Re: Blockchain next..
That's how I treat it - the moment someone mentions blockchain, I immediately move them to the 'I'm dealing with an idiot' bucket
167 publicly visible posts • joined 16 Sep 2011
I apologize in advance for using you as an example, but you have mentioned just that single facet and discounting the others that are far more important (such as the backing of tender rendered legal by government) - and unfortunately, that has allowed such fads to proliferate. Again, apologies for calling out your example
I'd gladly buy the author a beer (with real fiat money) for pulling no punches and saying it like it is.
I've often pontificated on the lack of financial education and common sense of the cryptozealots / 'cryptobros' - was there an underlying layer of inherent grift all along, or just sheer zealotry born of ignorance? Doesn't matter - stupid is as stupid does, fool and his money soon parted, etc etc.
I enjoyed reading this article, and as usual, was fascinated by the comments.
Blockchain and "cryptocurrency" have both shown themselves to be solutions in search of a problem.
Refreshing to see the former PM of the UK (despite his prior missteps) point out the obvious - \what's the real use case?' and the need for regulation - I was to a lesser degree intrigued by his off topic meandering into Twitter etc.
I imagine he's not getting invited back there any time soon, even though he said it far more politely than I would have (This Friday, I'm leaning towards something alone the lines of 'I extend to you ungracious greetings, you bunch of charlatans' or some other Shakespearean sounding rubbish)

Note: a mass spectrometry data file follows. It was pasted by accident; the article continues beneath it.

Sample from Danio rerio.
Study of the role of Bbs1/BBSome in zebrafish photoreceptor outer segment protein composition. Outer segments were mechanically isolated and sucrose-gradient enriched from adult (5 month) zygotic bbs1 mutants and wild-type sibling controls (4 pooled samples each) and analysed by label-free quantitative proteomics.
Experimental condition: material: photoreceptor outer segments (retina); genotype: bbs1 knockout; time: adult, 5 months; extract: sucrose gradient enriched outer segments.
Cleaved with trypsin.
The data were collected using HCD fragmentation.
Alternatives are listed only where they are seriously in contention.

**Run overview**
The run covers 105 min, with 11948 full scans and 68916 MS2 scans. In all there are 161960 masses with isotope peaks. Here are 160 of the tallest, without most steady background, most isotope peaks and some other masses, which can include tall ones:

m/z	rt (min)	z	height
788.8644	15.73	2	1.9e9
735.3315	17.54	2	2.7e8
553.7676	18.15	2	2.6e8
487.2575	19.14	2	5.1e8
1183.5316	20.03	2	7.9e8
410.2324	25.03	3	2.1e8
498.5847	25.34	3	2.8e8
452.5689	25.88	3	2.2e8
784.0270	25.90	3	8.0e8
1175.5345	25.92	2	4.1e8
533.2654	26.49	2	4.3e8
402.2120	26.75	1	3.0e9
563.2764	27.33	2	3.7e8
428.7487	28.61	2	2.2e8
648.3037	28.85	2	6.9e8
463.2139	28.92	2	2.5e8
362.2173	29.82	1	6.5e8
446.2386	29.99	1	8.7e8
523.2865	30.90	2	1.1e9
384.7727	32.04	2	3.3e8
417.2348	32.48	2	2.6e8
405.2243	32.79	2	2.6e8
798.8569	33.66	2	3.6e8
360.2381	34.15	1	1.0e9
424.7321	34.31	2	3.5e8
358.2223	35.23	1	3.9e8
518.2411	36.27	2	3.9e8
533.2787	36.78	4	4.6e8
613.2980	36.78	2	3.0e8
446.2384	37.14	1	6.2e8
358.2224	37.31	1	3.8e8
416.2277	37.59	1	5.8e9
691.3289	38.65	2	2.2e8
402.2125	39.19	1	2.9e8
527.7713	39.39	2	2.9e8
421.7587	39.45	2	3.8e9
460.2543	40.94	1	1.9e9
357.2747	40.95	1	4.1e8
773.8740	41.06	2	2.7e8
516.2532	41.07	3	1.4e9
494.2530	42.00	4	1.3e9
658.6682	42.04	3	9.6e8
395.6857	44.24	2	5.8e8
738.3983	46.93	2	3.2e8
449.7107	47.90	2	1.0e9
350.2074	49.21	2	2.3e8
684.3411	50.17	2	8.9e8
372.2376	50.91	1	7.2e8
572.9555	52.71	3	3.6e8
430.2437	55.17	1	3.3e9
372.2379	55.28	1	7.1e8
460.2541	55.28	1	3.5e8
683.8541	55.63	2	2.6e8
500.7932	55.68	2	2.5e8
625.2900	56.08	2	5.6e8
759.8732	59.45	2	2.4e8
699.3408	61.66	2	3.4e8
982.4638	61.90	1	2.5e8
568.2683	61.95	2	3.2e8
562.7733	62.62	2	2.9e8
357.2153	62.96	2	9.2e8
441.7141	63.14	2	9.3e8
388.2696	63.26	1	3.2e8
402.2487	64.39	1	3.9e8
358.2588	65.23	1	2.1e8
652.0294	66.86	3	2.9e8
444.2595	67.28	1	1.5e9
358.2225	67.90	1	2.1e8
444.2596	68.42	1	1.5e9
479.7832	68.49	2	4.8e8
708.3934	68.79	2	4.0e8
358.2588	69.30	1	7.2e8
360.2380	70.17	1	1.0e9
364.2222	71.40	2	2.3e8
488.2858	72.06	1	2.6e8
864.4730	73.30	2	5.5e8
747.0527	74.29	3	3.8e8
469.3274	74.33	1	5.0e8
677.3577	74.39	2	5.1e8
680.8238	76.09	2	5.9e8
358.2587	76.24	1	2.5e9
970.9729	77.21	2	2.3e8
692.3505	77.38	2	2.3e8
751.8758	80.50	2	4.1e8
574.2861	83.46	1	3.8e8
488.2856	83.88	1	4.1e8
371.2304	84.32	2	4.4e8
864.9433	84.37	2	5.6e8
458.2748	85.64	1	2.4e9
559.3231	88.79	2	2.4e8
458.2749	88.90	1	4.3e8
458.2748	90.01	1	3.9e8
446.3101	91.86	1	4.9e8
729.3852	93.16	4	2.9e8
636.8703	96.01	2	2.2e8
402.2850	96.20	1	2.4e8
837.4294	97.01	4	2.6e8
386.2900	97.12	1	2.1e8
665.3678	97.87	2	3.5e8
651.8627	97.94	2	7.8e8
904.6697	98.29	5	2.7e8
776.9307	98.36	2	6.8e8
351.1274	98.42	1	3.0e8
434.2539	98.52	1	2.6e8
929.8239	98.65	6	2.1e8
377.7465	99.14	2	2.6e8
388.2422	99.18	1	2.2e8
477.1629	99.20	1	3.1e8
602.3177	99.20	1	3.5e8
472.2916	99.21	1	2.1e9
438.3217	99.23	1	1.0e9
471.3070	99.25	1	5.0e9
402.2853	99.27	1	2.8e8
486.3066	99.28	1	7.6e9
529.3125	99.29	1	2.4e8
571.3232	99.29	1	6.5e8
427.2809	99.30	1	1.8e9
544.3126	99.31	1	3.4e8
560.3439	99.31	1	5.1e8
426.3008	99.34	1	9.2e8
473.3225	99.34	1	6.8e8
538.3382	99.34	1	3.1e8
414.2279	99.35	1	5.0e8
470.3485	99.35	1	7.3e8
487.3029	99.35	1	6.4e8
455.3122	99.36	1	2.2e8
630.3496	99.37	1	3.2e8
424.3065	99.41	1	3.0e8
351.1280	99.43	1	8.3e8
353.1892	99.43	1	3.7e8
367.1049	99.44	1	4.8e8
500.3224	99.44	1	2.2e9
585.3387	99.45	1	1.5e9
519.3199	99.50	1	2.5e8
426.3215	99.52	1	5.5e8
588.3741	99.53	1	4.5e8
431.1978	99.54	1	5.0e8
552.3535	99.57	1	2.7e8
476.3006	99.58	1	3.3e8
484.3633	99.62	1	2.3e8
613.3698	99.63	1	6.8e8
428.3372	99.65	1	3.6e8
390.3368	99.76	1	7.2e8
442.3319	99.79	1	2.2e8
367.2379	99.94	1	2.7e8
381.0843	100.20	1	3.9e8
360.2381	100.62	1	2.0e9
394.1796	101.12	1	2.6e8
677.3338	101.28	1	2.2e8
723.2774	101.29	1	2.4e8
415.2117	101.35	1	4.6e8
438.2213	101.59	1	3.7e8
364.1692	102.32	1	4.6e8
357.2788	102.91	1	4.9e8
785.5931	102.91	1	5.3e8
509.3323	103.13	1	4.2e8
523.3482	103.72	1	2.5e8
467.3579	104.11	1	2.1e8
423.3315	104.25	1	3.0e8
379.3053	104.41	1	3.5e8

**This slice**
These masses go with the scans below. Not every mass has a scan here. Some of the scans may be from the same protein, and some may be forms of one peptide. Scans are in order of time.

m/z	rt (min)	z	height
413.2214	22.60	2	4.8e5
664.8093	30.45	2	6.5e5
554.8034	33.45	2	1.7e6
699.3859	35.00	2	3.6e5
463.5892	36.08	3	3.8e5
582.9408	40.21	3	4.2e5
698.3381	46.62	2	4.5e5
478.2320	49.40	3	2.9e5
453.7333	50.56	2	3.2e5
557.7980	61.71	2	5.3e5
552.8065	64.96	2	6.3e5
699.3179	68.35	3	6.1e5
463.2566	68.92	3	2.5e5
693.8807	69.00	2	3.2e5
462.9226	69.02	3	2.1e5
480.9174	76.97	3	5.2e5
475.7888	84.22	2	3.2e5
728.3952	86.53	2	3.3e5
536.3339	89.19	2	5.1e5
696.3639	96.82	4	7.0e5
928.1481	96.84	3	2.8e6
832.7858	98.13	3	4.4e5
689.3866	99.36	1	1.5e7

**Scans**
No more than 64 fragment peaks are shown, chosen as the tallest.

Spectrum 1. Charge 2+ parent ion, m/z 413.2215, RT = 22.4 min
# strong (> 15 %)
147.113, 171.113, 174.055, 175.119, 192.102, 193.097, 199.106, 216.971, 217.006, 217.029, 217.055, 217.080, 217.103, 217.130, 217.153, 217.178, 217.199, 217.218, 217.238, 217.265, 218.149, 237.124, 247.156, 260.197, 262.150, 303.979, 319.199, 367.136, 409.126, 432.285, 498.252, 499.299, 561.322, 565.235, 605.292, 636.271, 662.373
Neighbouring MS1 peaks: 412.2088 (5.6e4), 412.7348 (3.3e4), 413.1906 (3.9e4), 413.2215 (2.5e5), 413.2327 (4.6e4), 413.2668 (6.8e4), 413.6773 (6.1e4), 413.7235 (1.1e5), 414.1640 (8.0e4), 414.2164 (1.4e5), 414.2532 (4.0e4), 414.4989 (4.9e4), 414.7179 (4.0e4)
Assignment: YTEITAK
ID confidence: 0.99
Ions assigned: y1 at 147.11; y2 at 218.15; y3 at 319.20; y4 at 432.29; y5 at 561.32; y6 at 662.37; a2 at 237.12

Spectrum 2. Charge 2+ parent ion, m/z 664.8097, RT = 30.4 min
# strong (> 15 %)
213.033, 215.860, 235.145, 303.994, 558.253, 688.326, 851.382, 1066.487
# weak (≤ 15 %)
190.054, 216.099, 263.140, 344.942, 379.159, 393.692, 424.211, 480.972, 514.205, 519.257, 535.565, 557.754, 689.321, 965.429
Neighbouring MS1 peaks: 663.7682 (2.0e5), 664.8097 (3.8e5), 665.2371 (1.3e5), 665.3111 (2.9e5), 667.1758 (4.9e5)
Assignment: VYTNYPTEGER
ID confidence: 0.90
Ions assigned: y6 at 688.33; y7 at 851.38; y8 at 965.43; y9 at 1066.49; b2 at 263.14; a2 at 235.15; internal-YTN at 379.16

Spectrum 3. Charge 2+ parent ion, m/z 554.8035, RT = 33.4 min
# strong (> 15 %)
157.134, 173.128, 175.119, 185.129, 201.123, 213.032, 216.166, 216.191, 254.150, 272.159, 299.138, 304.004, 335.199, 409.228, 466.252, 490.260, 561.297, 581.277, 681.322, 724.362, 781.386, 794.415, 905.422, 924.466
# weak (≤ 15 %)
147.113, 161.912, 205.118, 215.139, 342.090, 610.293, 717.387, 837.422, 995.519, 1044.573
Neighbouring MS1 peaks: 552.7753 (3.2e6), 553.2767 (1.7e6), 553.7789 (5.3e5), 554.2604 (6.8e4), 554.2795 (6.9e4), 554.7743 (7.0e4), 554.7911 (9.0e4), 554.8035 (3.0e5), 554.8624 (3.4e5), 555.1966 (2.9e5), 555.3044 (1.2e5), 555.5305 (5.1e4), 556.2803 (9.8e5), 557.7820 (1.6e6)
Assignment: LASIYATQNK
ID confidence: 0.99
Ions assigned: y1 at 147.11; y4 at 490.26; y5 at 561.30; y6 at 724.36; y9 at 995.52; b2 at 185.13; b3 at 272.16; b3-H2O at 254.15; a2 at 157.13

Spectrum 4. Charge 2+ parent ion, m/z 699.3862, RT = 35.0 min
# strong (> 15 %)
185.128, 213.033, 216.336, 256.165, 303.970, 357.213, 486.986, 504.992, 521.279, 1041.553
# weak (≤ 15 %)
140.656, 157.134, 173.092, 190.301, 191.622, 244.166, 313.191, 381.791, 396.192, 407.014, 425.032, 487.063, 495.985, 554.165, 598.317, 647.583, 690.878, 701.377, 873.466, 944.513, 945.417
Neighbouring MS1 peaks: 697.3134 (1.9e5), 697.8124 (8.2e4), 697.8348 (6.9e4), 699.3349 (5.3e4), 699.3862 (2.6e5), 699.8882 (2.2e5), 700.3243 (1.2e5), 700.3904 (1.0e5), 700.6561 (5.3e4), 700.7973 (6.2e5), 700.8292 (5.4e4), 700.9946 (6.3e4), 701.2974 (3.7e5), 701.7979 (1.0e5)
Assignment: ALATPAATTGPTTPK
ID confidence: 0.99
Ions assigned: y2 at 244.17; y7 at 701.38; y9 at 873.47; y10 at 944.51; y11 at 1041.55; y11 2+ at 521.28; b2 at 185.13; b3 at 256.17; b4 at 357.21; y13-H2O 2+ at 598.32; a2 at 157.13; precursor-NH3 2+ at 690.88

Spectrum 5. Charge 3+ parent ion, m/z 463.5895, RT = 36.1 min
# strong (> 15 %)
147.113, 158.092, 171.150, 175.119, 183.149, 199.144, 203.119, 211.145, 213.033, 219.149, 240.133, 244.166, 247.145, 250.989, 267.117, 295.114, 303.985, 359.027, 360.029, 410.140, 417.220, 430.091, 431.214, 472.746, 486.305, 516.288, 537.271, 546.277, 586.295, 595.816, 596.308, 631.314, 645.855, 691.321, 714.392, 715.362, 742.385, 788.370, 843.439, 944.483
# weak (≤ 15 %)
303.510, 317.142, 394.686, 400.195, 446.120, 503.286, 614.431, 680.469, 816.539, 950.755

I get that, but then it begs the question - did this article provide value? Was it necessary?
I pointed out some things that to me were worthy of mention.. with 2 of them being after the actual presentation. Is it too much to ask for the author to have provided just a tad more insight?
Hey Article Writer Person,
You had the luxury of time to wait and provide more insight beyond the WWDC superlative laced presentation.
For instance, you didn't mention that Stage Manager is coming to iPadOS too. Instead you focus on somebody's snarky attack on the feature even though it's not been released yet.
Or that the Fitness app will be available on iPhones without the Apple Watch.
And then there were the new features that didn't get mentioned at WWDC - you will now be able to see your wifi password, third party 2 factor support directly within the browser/settings, etc.
Come on - do better please and thank you
I don't pay more for a book or music as another poster mentioned - that 30% take doesn't apply to that.
Unless I'm very much mistaken this morning...
My view: if I create an app platform, I can charge what I like on it, with my payment processor, etc - letting the consumer / developer market decide if they want to sustain it.
Epic's claim is just without merit.